Search Result for 'Detroit', only excerpts shown, click title for full entry.

Zany Afternoons

by Bruce McCall

In a former life, McCall was a principal in McCaffery & McCall, the huge New York advertising agency that served Mercedes-Benz USA. On the side, he wrote less serious stories for Car & Driver (remember the Denbeigh Super Chauvinist?), Playboy, and The National Lampoon.

Boost! Roger Bailey’s Extraordinary Motor Racing Career

by Gordon Kirby

Bailey’s professional life spanned more than five decades and included such a variety of positions—mechanic, team boss, official, administrator—that you think you’re dealing with more than one person. No wonder his nickname was Boost!

The Women of General Motors, A Century of Art and Engineering

by Constance A. Smith

Profiles of and interviews with female GMers in design, engineering, manufacturing, and administration. In a 2019 report, GM finished first out of 200 companies in gender equality and is the first—and still only—automaker with a female CEO.

The Ford Dealership, Volumes I, II, and III

by Henry L. Dominguez

Three volumes strong—and with two more planned—this is surely the most voluminous coverage of the subject. Ford did not only invent standardized mass production but also the system of franchised dealers. The Blue Oval’s lasting success rests on both of these.

Auto America, Car Culture 1950s–1970s

by Linda, Greg and Darryl Zimmerman

Despite the “car culture” part of the title, this book casts a wider net. You’ll probably be surprised by how many of the images you recognize from period magazines and advertising without knowing anything about the photographer’s whole, wide-ranging body of work.

Classic Speedsters

by Ronald Sieber

Speedster, Semi-Racer, Jack Rabbit, Raceabout, Cutdown? Or simply Roadster? All those names were used, and no matter what exactly they represent, they all apply to a “simple but powerful car meant for speed, fun, and adventure.”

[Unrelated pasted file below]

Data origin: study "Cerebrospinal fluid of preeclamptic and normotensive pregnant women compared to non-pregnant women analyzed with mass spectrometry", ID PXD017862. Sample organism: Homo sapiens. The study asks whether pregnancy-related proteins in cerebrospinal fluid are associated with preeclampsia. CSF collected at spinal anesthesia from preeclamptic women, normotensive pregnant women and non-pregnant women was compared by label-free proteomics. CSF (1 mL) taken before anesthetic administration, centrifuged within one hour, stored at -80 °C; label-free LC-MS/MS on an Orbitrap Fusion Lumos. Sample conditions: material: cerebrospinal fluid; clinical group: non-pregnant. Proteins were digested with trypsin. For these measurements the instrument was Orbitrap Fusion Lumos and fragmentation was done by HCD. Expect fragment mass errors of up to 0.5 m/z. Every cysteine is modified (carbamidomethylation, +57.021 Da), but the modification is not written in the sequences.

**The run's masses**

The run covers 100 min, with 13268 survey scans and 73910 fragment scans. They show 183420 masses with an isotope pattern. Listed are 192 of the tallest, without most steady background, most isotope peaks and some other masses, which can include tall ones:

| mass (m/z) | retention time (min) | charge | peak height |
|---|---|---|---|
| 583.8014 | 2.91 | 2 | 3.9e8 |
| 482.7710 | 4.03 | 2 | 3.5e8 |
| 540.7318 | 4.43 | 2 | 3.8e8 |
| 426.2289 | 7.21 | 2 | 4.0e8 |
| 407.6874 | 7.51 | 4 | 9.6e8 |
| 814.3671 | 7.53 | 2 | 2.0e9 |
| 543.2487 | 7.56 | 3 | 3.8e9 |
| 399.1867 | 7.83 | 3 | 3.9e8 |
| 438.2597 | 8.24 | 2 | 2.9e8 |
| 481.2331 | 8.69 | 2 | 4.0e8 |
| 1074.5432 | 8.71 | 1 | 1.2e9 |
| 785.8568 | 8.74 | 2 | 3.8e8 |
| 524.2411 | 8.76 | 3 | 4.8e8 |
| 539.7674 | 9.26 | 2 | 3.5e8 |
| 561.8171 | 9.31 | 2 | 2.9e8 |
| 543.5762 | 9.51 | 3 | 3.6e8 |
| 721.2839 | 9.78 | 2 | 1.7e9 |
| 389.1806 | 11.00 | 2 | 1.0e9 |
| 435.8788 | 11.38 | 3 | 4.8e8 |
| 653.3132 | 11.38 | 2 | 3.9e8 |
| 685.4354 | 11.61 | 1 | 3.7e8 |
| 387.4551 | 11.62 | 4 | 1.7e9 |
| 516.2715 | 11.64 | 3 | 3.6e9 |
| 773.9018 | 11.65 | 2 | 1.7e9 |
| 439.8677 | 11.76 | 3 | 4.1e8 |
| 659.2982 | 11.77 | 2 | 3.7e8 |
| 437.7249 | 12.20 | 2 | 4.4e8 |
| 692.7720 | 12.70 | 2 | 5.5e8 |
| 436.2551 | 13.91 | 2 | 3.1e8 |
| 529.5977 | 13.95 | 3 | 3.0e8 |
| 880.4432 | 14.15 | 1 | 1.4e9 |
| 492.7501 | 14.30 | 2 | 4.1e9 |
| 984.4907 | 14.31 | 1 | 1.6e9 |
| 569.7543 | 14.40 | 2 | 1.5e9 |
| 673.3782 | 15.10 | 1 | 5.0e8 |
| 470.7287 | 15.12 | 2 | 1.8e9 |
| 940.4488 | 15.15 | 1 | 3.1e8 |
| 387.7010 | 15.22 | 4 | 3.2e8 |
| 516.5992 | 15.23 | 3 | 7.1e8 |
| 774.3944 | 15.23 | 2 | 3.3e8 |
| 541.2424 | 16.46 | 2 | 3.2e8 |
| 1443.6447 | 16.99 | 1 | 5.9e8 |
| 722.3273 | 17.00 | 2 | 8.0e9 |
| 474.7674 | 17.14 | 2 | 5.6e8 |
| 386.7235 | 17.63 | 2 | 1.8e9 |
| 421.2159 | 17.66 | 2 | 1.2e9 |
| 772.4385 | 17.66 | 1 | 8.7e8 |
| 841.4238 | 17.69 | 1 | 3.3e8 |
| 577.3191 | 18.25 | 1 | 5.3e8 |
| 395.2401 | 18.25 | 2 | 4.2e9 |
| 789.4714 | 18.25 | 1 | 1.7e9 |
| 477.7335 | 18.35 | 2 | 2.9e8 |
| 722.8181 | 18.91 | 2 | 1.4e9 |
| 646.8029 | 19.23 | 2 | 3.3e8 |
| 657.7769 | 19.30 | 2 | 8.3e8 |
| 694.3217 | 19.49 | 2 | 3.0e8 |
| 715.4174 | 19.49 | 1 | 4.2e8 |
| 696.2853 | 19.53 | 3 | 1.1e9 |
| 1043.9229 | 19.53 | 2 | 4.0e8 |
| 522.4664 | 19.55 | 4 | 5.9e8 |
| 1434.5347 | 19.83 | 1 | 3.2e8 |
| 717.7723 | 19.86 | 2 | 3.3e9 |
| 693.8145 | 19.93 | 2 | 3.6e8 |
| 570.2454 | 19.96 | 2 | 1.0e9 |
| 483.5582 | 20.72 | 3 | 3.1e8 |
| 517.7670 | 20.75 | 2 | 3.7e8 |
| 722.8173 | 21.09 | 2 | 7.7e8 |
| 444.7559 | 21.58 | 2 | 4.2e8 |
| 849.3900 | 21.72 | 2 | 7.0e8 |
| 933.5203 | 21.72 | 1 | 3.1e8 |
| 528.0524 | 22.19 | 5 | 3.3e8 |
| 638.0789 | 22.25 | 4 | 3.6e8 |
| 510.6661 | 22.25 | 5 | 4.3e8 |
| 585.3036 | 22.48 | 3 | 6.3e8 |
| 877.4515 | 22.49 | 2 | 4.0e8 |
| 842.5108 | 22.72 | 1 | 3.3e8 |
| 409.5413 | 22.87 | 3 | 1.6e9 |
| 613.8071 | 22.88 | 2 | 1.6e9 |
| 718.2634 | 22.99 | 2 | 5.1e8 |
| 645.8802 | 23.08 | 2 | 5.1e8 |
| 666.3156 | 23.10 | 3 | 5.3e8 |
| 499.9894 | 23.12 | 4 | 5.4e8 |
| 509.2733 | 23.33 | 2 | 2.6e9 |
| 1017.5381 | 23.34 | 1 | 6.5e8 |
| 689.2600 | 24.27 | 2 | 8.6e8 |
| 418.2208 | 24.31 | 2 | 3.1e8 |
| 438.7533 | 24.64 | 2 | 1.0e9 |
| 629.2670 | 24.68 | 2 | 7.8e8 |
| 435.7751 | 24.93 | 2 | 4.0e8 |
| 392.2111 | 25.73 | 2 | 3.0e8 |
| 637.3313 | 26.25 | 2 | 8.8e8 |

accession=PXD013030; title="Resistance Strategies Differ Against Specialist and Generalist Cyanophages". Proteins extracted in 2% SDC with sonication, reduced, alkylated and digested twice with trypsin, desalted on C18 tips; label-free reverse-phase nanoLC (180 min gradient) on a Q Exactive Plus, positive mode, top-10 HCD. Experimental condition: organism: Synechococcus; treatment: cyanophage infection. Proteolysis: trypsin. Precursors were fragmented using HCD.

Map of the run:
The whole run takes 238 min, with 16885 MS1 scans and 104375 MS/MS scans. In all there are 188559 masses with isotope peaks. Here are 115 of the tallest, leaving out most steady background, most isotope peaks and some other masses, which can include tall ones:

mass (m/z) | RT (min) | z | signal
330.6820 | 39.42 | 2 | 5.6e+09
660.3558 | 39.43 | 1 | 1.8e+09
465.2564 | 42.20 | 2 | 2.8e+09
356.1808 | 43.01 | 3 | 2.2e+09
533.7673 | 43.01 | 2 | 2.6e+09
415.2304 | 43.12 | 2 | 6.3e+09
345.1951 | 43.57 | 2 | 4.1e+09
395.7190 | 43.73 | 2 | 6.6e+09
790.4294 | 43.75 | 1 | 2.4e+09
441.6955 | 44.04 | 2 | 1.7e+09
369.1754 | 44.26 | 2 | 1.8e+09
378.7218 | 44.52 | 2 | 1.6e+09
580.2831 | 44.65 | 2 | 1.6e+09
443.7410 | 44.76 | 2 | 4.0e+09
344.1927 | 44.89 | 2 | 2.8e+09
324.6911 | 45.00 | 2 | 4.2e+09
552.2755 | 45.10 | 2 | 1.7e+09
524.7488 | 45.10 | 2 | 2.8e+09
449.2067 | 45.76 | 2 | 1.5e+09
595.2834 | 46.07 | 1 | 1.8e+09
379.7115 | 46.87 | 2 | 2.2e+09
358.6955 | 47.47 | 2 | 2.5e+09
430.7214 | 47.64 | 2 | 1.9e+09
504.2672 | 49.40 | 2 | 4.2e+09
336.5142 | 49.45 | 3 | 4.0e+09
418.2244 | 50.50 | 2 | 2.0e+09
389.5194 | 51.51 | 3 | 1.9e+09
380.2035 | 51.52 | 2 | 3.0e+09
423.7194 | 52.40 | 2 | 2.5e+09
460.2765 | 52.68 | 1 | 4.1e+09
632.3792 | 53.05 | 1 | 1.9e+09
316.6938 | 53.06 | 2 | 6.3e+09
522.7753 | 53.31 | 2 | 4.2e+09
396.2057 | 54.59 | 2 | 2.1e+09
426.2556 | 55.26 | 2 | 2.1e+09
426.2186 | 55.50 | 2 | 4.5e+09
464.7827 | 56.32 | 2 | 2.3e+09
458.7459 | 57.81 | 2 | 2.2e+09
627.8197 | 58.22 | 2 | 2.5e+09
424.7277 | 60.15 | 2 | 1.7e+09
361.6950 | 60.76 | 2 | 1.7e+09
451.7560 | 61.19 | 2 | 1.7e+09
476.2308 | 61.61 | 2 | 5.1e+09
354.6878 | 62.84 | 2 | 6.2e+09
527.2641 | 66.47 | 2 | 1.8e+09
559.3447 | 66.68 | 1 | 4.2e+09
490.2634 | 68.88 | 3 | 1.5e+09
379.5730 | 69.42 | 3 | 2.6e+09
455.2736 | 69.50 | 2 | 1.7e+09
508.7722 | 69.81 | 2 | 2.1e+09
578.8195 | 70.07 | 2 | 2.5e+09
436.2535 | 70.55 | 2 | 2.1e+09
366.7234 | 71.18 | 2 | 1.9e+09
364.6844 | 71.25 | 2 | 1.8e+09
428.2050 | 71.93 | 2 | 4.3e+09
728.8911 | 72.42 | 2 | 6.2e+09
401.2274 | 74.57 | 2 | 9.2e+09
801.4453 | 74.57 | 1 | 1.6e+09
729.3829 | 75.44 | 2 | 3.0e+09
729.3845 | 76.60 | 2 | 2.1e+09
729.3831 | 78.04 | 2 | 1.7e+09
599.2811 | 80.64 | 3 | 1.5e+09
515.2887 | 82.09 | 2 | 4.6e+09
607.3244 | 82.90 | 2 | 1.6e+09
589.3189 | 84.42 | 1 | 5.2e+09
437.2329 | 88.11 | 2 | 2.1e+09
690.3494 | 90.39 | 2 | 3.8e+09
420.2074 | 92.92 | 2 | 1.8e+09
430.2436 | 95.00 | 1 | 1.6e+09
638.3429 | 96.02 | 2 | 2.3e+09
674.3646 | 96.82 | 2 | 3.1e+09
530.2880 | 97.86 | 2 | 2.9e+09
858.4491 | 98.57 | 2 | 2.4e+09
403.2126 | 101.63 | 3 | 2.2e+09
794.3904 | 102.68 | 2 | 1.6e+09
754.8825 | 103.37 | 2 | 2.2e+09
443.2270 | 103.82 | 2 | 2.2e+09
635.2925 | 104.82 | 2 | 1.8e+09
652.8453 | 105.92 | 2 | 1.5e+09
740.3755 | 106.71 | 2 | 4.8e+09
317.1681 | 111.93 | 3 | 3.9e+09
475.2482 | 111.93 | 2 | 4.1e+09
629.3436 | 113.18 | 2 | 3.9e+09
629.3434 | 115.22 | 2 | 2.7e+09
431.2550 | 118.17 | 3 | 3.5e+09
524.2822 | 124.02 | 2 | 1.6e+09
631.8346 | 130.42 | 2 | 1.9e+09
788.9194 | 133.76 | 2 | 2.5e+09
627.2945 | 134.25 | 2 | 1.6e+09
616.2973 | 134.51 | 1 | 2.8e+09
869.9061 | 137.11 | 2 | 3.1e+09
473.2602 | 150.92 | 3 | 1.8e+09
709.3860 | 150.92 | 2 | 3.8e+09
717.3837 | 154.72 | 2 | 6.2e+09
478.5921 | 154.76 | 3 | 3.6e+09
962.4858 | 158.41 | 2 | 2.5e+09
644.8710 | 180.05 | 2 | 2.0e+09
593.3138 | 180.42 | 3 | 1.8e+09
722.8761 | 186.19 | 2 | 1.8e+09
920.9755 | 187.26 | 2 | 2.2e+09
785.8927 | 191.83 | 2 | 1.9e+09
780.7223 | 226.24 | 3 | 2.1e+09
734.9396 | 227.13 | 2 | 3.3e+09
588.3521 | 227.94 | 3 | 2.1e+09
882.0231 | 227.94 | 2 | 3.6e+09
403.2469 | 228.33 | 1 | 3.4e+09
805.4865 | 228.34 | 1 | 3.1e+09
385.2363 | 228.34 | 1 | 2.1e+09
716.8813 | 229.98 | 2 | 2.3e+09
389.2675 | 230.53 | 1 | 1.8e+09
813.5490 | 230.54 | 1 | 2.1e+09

Glamour Road

by Jeff Stork and Tom Dolle

Few “movements” touched so many aspects of life and lifestyle as that archly American endevor we now call Midcentury Modern: architecture, fashion, consumer goods, graphics, even gender roles. How do cars fit the dictum of clean lines, absence of decorative embellishments, and honest use of materials? This book shows how it all meshes.

Lost Muscle Car Dealerships

by Duncan S. Brown

A complete list of dealerships that once specced their own souped-up cars or sponsored customers’ race cars, if it were even possible to compile one, would number more than the 17 presented here. This book also includes Canadian ones.

The Car: The Rise and Fall of the Machine that Made the Modern World 

by Bryan Appleyard

The car is dead. Long live the car. A new era is almost here and the days of the current one are definitely numbered. The modern world is unimaginable without the car, so let’s take a look at how it all played out.

Concept Cars of the 1960s: Yesterday’s Future

by Richard Heseltine

Heseltine’s premise is that the 1960s were prime time for the concept car, and gives ample evidence of it. The future then posed different questions than it does today so the 200 cars discussed here cover the whole spectrum from of-the-moment practicality to science fiction.

Cobra Jet: The History of Ford’s Greatest High-Performance Muscle Cars

by Rob Kinnan & Diego Rosenberg

From its launch in 1968 to right now, Ford’s Cobra Jet has moved the needle and so does this fine book that separates the wheat from the chaff in a story that has been told too often for its own good.

Tattered Cover Book Store, A Storied History

by Mark A. Barnhouse

If you think of the book as a dying breed (not!) what about brick-and-mortar book stores, especially independents? Tattered Cover in Denver is also a cultural institution and garnered nationwide attention in a First Amendment Supreme Court case. A former employee has recorded the first fifty years.